Every parent is eager to hold their baby. It can be scary to imagine holding a baby who is very small or on a breathing machine with lots of tubes and wires (even for experienced parents). When it is time for you to hold your baby, the intensive care unit (ICU) team will help you feel supported physically, mentally and emotionally. Here are some common questions parents have when they think about holding their baby in intensive care.
“I know I will want to hold my baby, but isn’t it better to just let my baby rest in bed?”
Babies are born needing your touch. Your touch is very different than touch from the hospital staff.
When you hold your baby, you help your baby:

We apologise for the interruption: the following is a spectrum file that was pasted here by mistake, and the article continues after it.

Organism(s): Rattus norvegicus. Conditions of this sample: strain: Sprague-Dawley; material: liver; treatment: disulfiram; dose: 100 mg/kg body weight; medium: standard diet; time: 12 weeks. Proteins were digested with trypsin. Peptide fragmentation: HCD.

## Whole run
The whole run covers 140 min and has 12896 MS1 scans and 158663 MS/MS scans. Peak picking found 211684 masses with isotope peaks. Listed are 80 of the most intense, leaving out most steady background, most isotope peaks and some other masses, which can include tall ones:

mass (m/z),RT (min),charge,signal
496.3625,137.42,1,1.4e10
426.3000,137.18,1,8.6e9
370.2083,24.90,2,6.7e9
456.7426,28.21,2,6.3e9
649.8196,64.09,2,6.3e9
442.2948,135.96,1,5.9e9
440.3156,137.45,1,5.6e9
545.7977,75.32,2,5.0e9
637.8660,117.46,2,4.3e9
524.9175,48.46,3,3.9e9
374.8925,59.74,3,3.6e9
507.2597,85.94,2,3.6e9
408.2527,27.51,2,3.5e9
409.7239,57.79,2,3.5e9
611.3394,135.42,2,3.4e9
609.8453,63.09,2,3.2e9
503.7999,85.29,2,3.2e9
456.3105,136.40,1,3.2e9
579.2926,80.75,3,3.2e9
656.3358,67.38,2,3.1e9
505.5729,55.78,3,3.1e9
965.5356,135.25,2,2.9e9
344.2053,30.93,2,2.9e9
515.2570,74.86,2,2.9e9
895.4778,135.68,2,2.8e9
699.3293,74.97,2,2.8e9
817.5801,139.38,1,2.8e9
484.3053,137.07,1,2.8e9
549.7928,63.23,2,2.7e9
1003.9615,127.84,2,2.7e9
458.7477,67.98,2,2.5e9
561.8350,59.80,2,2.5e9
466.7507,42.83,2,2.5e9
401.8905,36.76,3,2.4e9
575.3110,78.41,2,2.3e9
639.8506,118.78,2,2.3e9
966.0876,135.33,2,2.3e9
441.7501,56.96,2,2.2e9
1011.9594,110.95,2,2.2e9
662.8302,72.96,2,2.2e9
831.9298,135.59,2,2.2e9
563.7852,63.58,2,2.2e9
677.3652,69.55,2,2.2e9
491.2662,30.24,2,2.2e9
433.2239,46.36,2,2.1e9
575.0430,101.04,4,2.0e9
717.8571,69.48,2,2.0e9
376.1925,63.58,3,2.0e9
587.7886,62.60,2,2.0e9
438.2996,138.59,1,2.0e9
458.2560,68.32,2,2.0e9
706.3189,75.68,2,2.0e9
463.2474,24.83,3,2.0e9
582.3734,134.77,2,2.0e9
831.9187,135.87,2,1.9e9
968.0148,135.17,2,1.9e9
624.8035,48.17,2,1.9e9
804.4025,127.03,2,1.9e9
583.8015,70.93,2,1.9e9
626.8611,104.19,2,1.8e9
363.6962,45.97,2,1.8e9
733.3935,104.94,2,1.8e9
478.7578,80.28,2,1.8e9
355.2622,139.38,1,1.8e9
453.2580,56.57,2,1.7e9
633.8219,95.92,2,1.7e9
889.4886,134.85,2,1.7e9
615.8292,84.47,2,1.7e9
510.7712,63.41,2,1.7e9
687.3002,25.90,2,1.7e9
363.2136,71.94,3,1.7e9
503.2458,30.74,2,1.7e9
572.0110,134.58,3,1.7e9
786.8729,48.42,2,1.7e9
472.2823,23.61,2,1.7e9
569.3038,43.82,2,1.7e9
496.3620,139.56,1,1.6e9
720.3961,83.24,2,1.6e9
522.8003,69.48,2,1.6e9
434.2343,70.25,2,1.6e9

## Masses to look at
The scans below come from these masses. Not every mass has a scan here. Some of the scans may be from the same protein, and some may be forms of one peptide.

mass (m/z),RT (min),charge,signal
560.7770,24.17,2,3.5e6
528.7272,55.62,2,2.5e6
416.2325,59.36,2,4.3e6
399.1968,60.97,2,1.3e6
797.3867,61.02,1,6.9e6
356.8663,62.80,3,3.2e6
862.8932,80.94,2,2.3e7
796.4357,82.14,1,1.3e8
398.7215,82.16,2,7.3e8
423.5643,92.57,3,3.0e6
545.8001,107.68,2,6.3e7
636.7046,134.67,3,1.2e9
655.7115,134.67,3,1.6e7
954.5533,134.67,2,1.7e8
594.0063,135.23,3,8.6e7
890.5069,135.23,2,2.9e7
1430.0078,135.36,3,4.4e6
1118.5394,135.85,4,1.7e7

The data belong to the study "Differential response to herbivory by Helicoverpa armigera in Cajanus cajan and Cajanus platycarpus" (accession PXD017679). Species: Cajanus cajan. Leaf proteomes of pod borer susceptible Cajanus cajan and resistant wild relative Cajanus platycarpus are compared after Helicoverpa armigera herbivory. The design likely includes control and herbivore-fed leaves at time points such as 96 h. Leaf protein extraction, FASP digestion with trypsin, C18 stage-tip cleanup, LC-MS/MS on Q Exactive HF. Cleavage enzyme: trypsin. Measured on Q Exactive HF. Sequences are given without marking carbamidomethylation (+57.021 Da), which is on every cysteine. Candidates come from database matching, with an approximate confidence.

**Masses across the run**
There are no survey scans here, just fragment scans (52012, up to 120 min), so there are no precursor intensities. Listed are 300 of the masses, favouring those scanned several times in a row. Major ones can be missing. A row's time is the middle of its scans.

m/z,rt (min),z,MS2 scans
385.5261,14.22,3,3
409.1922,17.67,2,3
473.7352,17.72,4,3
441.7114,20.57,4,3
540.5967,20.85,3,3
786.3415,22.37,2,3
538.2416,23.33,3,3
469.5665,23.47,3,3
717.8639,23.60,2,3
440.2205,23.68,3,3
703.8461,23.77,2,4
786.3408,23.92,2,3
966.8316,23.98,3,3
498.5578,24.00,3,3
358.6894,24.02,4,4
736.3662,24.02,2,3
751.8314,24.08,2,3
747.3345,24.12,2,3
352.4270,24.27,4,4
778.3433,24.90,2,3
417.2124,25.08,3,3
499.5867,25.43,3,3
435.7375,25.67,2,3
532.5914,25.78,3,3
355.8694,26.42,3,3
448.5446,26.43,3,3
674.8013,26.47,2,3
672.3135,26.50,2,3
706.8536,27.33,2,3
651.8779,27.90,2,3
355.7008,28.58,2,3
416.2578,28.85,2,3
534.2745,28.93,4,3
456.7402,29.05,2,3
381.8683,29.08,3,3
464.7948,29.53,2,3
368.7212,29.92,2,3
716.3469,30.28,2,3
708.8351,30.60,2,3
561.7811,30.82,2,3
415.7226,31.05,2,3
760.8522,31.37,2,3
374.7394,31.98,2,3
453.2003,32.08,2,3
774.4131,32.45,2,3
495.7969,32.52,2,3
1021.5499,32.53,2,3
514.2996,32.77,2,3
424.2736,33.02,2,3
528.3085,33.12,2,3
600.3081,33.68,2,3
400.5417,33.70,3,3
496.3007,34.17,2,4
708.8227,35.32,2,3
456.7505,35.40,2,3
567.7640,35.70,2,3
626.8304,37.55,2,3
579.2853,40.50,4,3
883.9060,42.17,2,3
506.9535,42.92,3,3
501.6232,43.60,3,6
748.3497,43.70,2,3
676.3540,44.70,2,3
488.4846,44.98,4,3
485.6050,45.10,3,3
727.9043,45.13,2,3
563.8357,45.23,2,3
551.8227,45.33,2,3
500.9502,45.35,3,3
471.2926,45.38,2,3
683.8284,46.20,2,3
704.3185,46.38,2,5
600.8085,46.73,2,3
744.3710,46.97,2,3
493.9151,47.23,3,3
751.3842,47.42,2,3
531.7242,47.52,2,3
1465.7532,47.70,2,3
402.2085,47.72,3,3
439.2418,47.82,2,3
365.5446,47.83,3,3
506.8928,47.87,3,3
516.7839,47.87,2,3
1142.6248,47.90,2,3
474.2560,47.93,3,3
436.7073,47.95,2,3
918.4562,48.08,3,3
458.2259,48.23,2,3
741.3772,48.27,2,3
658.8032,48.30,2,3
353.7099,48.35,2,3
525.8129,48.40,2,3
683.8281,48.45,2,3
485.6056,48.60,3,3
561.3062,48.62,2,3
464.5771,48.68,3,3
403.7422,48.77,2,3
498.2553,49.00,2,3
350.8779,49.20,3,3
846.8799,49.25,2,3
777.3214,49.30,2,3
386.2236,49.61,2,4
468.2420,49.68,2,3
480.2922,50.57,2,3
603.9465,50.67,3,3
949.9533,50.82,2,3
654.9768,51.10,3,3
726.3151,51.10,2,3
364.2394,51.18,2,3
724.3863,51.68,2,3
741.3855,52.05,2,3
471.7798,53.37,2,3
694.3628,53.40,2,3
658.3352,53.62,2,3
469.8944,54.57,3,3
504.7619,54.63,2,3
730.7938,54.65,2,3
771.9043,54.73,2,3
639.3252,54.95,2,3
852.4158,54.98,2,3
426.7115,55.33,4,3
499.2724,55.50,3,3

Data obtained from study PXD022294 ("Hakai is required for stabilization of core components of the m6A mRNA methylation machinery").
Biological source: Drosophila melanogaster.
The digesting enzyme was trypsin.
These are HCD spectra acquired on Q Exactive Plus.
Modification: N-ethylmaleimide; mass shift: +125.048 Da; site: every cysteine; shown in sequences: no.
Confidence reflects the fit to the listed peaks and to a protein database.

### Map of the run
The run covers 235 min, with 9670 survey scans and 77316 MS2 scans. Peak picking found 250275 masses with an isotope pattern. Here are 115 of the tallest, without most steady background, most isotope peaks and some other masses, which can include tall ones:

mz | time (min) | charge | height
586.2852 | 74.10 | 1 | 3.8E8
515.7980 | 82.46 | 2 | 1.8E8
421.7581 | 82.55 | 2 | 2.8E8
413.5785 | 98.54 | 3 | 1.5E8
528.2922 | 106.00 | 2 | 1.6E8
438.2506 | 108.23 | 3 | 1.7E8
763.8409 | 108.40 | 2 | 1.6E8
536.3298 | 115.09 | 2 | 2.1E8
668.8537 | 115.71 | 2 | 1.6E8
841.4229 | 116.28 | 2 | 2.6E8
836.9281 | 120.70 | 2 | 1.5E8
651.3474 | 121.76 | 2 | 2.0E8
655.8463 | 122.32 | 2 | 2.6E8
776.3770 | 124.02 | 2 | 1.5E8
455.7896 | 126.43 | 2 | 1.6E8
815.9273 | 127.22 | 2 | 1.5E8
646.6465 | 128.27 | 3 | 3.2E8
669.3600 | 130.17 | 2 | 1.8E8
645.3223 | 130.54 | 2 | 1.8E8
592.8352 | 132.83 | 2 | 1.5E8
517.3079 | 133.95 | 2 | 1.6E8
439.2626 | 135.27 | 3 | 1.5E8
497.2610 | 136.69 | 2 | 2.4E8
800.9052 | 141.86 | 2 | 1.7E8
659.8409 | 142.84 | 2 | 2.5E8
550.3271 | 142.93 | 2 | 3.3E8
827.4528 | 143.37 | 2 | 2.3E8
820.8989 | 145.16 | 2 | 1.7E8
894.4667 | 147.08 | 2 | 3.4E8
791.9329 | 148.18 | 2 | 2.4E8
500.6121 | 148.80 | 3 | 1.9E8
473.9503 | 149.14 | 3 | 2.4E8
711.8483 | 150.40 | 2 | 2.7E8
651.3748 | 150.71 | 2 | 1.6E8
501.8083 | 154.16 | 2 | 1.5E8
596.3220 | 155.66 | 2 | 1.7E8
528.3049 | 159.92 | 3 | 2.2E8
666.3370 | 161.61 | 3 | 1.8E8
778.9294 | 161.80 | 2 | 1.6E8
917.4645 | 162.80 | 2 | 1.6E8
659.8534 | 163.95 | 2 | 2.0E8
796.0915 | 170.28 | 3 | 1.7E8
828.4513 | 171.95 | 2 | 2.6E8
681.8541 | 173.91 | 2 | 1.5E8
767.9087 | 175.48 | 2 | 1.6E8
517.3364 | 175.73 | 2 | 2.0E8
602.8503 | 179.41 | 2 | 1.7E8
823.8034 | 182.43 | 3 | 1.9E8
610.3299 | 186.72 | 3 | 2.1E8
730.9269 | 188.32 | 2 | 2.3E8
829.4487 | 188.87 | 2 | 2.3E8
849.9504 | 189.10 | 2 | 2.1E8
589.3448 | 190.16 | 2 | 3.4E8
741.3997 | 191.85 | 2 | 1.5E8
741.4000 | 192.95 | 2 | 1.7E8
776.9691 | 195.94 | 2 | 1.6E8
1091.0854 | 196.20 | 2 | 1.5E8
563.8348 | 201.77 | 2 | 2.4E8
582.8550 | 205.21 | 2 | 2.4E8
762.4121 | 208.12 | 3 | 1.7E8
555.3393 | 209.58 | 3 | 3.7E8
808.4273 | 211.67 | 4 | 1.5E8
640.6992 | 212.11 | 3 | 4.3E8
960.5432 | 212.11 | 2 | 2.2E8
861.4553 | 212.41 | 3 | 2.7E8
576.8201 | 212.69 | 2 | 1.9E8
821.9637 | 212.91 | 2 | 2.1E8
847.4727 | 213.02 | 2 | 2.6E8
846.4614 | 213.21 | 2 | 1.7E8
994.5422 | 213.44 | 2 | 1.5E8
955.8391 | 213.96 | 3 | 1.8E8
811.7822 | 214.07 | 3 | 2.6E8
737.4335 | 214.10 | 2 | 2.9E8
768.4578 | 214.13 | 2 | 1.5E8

- Get to know you and develop an attachment
- Maintain body temperature
- Develop and grow brain connections
- Learn language
- Develop muscles and strength
- Gain weight
- Feel less pain
- Cry less
- Stabilize breathing and heart rate
- Sleep better
- Reduce stress
- Feel safe and protected
Holding your baby also helps you:
- Feel more confident as a parent
- Produce milk for your baby
- Feel connected to your baby
- Reduce stress
“What if my baby’s team says my baby is not yet ready to be held? What else can I do?”
If your baby is not ready to be held, your touch is still important!
- “Hand hugs” are a great option when your baby is not yet ready to get out of bed. This will also support your baby’s growth and your relationship.
- You can have your baby grasp your hand or finger.
- Gentle, constant touch to your baby’s head, chest or feet can have a calming effect.
- If your baby is in a warmer bed or isolette, ask for a taller chair so you can sit comfortably next to your baby and be together.